This is the second most common urologic malignancy.
Ninety percent of the cases are transitional cell carcinoma.
Sixty to 75% of lesions are superficial and 10-20 percent of these will progress to muscle invasive disease.
The majority of muscle invasive lesions will present de novo.
Intravesical therapy can decrease recurrence of superficial disease and BCG may retard the progression of disease over 5 to 10 years.
Muscle invasive lesions are classically treated with cystectomy and urinary diversion.
Organ sparing approaches can be employed in select cases.
Advanced disease responds to cytoreductive chemotherapy, yet sustained complete responses are rare.
Urothelial cancer is a cancer of the environment and age.
The incidence and prevalence rates increase with age, especially in the sixth decade and peaking in the 8th decade of life.
There is a strong association between environmental toxins and urothelial cancer formation.
There has been a 50% increase in incidence over the past 40 years.
Bladder cancer is the 7th most common cancer death in men and 10-12th most common cancer death in women.
Male to female approximately 3:1
Race difference: twice as common in white vs. African American men. Outcomes generally poorer in black men.
African-American women have a 6% lower incidence but a 17% higher death rate than white women in all cancers.
Genetics mutations and dysfunction in the genes regulating the cell cycle play a major role in the development of bladder cancer.
Initiation of superficial disease is probably due to the alteration of several genes on chromosome 9 including p16 ink/arf. Early events in muscle invasive disease include p53 and Rb alterations as well as expression of p21.
The incidence rate is rising the fastest in underdeveloped countries where industrialization has led to carcinogenic exposure.
Some evidence for the effectiveness of hematuria screening has be noted in a few small case control studies in higher risk populations, but can not be applied as a general recommendation.
According to the latest American Cancer Society statistics, there were 68,810 total cases diagnosed in the United States in 2007.
51,230 men and 17,580 women and accounting for 7% of all cancers.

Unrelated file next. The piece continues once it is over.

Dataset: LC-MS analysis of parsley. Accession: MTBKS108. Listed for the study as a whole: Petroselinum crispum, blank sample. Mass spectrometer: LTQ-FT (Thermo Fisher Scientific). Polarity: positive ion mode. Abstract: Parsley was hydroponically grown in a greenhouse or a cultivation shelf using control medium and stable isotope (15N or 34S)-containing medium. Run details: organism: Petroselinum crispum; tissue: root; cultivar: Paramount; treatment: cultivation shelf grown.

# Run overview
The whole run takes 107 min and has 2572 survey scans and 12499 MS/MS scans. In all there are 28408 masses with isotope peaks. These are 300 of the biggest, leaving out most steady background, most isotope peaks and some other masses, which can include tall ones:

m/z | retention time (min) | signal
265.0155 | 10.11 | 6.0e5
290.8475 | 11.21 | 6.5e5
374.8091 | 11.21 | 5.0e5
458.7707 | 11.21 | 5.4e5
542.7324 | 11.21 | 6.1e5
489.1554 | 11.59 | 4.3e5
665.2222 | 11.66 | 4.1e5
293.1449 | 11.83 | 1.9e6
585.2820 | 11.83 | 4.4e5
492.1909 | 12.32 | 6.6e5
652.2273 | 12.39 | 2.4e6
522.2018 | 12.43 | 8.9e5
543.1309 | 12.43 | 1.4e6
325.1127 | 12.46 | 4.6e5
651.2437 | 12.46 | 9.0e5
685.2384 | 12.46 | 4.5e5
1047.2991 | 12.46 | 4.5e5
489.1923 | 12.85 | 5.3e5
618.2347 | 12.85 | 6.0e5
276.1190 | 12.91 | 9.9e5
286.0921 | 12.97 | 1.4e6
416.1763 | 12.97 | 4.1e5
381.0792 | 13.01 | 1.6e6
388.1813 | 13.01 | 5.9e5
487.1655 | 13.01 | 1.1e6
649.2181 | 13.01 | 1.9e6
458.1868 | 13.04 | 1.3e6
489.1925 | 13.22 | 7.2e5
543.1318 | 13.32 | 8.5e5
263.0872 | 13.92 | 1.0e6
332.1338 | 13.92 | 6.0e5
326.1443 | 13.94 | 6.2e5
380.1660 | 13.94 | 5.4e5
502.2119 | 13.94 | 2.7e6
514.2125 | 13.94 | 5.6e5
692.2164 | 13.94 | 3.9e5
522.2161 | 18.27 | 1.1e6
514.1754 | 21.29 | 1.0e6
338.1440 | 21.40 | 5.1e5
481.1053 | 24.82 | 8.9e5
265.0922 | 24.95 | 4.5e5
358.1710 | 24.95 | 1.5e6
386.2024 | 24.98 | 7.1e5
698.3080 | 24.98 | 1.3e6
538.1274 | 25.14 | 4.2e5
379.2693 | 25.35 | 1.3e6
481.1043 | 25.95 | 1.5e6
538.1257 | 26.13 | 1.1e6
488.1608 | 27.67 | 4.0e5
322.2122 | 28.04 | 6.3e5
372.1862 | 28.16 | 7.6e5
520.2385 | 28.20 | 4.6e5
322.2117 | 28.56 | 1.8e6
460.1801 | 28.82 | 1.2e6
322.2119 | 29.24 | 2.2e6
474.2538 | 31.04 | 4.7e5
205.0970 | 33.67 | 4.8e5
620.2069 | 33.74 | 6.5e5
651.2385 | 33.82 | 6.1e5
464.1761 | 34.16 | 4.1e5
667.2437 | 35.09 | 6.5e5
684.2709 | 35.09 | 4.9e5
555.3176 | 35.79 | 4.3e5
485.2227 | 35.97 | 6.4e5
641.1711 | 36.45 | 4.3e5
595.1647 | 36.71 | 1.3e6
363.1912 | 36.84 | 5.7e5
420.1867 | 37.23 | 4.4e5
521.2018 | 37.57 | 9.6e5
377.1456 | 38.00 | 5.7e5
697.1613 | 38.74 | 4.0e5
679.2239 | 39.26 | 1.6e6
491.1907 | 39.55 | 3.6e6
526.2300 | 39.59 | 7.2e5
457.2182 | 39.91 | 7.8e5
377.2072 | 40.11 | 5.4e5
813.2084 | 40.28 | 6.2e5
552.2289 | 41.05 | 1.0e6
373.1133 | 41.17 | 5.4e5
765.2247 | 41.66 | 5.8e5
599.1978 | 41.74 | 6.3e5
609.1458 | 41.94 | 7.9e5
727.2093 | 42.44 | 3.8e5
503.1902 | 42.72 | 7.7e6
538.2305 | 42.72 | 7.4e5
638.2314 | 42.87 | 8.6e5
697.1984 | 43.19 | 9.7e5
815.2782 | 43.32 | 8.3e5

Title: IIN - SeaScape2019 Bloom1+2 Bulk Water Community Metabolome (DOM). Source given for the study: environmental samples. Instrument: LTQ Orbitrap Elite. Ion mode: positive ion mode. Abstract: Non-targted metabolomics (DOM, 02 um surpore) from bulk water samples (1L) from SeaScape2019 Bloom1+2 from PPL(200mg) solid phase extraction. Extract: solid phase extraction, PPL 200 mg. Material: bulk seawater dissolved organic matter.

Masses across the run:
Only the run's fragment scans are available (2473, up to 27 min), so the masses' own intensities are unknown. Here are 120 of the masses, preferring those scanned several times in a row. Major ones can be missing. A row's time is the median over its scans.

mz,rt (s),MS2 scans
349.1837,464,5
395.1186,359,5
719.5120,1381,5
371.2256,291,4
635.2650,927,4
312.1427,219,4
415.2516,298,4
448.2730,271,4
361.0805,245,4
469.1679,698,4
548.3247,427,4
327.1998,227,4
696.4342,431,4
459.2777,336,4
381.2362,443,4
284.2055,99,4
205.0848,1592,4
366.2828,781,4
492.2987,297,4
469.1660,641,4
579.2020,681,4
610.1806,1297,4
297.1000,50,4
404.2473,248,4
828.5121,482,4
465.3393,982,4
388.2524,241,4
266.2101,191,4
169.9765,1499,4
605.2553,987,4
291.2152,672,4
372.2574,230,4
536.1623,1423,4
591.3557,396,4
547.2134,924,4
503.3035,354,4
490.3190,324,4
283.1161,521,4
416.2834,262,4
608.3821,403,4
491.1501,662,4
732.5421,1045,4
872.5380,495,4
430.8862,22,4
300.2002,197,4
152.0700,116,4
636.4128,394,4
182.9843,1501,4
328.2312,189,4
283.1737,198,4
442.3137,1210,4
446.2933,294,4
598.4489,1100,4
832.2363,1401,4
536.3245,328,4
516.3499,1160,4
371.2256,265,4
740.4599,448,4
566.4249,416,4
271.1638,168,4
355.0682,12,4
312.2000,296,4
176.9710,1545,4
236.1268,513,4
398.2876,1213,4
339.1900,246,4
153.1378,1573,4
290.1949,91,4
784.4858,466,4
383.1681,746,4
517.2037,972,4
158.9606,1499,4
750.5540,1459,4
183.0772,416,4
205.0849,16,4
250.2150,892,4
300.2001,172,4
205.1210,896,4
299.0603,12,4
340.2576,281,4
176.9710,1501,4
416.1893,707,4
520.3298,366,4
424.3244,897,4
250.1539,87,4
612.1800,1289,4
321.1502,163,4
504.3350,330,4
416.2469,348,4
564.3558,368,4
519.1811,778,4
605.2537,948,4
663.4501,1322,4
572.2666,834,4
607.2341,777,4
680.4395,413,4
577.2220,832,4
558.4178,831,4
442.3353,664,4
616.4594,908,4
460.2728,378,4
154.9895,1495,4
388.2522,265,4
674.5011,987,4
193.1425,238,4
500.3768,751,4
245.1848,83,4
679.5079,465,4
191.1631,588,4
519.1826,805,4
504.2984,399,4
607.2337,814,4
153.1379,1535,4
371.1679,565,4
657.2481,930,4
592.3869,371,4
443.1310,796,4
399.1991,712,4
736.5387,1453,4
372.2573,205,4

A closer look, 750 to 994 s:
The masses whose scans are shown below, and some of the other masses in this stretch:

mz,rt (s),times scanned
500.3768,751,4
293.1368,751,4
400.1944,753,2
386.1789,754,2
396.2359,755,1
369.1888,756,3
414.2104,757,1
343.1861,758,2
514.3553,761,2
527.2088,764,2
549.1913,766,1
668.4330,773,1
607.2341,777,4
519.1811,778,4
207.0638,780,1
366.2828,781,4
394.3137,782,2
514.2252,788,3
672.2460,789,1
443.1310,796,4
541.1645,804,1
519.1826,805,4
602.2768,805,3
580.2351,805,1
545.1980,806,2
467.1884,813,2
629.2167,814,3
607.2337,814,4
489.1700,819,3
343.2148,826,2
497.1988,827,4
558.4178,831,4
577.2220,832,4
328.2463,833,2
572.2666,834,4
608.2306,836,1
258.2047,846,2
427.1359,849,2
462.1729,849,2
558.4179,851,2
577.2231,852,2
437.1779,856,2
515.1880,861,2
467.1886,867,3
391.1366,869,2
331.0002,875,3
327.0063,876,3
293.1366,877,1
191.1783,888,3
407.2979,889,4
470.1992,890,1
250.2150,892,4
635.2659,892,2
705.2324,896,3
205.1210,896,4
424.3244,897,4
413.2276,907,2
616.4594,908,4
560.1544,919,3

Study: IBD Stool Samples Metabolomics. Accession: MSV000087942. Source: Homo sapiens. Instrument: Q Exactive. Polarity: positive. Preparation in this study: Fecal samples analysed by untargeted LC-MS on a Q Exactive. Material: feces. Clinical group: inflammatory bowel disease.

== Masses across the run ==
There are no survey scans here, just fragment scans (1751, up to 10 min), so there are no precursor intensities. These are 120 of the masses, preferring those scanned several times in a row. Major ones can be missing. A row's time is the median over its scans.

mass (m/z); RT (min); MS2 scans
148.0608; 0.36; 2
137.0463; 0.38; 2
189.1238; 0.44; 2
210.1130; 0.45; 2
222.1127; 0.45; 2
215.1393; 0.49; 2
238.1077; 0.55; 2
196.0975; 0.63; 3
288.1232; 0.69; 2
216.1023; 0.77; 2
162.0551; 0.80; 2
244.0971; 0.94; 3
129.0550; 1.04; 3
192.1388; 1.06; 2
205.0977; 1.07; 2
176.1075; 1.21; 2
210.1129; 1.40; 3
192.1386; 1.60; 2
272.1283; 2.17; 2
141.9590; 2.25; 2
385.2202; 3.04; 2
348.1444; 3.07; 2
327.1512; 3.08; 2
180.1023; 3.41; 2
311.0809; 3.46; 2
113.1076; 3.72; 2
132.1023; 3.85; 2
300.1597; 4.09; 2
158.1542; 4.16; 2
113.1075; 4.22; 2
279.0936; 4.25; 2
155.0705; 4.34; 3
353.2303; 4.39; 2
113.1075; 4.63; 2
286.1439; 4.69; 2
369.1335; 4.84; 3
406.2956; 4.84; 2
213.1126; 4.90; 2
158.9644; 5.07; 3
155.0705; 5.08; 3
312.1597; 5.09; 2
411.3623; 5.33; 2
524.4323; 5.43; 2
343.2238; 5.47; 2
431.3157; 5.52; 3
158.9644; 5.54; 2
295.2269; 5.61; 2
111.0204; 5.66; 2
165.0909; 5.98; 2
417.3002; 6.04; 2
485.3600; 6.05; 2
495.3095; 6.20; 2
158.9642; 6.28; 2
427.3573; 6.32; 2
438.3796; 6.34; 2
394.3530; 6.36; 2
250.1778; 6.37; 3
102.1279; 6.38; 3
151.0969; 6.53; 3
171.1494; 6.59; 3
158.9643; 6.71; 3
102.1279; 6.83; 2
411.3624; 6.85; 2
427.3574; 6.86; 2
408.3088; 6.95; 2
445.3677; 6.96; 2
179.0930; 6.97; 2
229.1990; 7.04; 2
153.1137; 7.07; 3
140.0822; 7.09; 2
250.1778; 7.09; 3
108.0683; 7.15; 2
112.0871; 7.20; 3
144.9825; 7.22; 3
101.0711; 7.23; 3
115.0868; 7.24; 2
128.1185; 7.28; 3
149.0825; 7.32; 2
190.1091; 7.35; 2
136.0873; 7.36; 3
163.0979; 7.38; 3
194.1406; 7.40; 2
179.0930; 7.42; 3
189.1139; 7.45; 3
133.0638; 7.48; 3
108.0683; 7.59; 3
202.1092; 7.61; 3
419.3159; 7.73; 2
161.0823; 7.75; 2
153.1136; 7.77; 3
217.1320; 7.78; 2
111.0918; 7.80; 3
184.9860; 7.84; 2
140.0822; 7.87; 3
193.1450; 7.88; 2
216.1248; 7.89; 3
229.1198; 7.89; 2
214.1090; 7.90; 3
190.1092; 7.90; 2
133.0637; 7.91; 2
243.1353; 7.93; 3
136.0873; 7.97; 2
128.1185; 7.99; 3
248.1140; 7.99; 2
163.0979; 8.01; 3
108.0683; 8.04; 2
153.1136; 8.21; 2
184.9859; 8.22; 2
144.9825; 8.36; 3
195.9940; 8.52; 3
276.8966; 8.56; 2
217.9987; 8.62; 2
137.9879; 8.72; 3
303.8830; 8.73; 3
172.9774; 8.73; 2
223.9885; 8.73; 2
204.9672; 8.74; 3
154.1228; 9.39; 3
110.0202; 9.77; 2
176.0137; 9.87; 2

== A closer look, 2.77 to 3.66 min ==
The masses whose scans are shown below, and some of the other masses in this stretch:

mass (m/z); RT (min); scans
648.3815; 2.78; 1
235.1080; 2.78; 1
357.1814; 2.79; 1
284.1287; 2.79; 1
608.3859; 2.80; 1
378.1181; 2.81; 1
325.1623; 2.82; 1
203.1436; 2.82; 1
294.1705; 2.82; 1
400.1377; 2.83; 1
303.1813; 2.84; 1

On January 1, 2008, in the United States there were approximately 537,428 men and women alive who had a history of cancer of the urinary bladder -- 398,329 men and 139,099 women.
This includes any person alive on January 1, 2008 who had been diagnosed with cancer of the urinary bladder at any point prior to January 1, 2008 and includes persons with active disease and those who are cured of their disease.
Prevalence can also be expressed as a percentage and it can also be calculated for a specific amount of time prior to January 1, 2008 such as diagnosed within 5 years of January 1, 2008.
Bladder cancer is the 9th most common cancer worldwide, with 357,000 cases recorded in 2002.
Bladder cancer is the 13th most common cause of death, accounting for 145,000 deaths worldwide
The incidence rate of bladder cancer has been rising in Asia and Russia because of an increased prevalence of smoking.
Sixty-three percent of all bladder cancer cases occur in developed countries, with 55% from North America and Europe.
In the United States, the highest bladder cancer incidence rate is in Rhode Island and the lowest is in the District of Columbia.
4th most common cancer in men and 10th in women
The histologic cell type of bladder cancer is very geographically dependent, but urothelial cancer is the most common.
In North America and Europe, 95% to 97% of cases are urothelial carcinoma; in Africa 60% to 90% are urothelial and 10% to 40% are squamous cell; and Egypt has the highest rate of squamous cell carcinoma because of the endemic infections with Schistosoma species.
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